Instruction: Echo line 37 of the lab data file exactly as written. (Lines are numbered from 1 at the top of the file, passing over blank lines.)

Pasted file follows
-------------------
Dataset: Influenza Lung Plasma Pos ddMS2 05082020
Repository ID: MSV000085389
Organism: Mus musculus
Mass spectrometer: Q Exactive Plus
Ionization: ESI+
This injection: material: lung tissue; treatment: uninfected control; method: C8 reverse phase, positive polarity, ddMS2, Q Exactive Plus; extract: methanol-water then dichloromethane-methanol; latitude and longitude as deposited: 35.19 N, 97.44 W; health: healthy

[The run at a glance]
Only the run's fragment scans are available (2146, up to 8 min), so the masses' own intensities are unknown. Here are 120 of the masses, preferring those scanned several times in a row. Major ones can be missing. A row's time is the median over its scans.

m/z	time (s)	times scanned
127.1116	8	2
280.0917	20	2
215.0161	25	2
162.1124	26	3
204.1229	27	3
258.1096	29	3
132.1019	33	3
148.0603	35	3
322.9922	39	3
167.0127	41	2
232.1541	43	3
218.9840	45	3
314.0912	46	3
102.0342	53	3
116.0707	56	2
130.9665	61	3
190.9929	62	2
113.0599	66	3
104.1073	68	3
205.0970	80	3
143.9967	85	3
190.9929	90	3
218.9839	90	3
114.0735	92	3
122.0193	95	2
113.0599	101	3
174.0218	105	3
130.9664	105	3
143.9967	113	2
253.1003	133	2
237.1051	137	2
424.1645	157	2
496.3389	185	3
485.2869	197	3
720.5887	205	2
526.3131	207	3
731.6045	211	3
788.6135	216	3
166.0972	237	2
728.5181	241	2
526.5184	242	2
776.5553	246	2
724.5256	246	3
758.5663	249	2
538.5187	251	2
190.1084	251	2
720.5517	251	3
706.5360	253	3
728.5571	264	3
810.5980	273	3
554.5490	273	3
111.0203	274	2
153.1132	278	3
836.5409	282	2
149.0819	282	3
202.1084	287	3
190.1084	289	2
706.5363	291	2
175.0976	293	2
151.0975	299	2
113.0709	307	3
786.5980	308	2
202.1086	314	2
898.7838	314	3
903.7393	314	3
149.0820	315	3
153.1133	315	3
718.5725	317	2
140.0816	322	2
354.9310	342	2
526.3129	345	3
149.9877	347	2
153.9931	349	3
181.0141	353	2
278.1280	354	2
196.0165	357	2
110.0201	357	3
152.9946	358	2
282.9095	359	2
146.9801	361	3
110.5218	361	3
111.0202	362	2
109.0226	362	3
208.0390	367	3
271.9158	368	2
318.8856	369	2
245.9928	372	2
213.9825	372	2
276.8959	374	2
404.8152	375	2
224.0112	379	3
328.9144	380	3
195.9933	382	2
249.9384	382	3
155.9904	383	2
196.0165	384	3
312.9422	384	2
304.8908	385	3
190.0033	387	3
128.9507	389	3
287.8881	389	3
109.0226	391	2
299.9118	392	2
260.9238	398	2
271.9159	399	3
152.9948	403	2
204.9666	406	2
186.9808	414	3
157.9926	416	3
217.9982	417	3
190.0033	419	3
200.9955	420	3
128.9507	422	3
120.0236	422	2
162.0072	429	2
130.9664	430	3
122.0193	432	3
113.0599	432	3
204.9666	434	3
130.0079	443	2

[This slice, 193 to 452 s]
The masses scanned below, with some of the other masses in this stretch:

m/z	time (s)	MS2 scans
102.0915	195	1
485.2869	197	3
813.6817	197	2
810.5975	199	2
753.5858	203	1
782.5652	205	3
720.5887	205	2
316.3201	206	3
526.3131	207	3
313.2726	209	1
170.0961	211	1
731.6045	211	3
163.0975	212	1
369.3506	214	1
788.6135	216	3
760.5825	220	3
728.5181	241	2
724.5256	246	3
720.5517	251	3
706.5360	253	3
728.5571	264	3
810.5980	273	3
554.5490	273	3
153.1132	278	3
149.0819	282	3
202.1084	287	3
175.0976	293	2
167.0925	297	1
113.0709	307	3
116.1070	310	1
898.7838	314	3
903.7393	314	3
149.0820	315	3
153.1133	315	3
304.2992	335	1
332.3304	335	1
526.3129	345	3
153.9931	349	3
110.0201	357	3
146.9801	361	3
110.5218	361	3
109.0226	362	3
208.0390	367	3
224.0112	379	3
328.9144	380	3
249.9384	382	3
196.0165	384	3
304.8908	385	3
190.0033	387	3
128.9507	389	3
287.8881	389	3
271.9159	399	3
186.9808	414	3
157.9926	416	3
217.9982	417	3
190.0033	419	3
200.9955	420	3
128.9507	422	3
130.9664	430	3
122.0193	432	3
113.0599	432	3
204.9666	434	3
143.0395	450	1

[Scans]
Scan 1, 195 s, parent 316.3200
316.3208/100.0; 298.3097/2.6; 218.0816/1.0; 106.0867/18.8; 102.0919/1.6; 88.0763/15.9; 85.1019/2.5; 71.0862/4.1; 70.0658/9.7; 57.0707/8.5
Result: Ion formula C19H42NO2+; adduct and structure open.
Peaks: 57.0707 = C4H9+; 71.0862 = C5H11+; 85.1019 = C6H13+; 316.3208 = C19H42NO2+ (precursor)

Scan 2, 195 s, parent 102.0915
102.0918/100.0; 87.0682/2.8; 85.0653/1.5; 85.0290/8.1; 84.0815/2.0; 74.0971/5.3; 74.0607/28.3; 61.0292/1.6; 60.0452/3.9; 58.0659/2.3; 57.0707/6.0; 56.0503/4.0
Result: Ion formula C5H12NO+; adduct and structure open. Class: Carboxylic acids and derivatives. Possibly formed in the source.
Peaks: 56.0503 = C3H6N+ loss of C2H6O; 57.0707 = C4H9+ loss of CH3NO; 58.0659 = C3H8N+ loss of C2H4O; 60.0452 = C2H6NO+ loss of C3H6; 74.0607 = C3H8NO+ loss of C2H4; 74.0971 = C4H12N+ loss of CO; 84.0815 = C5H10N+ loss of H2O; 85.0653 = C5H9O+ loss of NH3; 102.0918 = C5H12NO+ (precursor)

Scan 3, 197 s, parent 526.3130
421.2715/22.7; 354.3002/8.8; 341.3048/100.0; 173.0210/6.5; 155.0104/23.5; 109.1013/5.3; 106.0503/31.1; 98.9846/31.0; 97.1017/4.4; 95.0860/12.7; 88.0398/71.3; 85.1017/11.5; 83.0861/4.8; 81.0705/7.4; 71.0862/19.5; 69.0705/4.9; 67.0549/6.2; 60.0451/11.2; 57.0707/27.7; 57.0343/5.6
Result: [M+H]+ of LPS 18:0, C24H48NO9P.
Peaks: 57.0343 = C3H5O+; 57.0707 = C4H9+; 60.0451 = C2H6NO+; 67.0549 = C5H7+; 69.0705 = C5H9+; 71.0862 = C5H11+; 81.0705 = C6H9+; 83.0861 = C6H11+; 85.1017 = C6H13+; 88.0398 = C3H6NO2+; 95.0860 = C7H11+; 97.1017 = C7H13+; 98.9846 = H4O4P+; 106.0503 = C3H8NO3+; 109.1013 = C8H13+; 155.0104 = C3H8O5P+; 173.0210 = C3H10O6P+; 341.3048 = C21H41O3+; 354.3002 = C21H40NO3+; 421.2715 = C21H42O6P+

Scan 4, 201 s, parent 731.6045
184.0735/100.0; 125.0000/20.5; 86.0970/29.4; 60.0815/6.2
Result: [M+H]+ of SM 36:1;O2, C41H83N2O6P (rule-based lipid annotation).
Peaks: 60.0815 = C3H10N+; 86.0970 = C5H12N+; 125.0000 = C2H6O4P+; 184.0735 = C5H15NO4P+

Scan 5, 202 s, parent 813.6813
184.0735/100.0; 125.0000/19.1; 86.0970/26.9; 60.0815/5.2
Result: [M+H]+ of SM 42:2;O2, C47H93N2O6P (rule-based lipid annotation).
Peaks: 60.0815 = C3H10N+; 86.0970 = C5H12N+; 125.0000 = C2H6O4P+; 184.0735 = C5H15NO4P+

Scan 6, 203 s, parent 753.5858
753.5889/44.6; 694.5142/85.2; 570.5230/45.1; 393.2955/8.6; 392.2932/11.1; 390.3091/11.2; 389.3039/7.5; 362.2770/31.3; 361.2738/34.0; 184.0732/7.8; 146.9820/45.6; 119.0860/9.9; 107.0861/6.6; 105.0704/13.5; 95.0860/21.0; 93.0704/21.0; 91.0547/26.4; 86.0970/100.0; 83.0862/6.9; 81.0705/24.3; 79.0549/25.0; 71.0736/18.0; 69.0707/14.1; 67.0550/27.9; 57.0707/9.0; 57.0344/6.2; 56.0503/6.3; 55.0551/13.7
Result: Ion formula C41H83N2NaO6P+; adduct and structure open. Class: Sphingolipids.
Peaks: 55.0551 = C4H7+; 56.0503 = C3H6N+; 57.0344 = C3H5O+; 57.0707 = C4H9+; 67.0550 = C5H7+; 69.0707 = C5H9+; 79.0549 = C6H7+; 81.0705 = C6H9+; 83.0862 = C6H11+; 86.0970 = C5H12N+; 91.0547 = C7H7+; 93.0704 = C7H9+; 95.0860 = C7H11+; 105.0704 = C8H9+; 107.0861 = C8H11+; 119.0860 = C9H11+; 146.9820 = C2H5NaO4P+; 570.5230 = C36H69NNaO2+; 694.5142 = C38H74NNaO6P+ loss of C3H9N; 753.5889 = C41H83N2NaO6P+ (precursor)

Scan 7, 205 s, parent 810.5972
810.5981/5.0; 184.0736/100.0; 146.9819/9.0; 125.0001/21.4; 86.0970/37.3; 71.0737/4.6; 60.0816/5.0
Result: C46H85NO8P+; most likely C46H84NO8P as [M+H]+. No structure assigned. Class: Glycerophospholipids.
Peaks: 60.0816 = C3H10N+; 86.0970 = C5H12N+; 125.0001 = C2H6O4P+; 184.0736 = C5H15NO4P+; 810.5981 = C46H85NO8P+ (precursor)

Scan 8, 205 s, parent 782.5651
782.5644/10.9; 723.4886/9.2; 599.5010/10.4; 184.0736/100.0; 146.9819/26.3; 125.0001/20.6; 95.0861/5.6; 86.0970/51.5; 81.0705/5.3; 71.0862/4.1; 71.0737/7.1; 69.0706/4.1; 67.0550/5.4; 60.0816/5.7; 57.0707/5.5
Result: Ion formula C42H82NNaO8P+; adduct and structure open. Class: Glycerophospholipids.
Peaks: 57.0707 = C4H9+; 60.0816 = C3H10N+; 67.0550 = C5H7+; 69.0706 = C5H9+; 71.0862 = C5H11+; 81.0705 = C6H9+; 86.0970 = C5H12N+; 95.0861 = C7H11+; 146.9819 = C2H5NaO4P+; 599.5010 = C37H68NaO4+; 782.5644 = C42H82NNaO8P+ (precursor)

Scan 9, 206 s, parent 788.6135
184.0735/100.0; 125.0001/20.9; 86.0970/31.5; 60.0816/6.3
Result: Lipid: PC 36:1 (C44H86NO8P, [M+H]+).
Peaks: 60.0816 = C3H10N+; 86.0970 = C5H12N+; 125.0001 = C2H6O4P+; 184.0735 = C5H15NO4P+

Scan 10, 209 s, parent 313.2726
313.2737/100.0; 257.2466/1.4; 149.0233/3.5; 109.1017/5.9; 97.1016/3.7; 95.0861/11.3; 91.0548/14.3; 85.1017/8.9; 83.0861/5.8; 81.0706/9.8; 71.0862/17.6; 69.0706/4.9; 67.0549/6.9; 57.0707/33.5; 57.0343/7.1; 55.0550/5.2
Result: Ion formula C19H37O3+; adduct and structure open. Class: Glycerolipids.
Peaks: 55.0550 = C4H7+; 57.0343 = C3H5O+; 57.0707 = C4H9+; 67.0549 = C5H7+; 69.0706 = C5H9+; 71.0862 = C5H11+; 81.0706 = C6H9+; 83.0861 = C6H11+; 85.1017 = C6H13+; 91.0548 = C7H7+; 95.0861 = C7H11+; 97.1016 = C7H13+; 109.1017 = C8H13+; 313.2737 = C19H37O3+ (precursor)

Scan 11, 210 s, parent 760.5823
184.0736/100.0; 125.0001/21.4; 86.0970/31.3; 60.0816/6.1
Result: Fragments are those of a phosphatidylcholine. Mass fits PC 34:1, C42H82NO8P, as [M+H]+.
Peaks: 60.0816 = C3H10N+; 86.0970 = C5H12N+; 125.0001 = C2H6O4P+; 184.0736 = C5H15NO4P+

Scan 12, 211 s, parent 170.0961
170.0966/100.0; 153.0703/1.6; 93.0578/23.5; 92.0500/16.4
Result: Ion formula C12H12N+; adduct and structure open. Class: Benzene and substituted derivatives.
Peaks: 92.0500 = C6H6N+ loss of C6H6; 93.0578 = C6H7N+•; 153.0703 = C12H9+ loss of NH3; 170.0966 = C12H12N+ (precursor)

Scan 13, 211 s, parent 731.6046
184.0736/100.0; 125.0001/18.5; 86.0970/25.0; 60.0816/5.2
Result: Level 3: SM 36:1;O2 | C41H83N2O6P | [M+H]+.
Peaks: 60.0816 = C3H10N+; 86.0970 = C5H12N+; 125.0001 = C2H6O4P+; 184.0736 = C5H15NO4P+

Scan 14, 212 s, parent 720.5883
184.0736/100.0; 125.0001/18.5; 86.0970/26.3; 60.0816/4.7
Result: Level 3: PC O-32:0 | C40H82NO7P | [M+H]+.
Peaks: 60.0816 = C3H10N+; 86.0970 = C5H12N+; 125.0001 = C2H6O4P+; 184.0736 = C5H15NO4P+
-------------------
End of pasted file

130.9664	105	3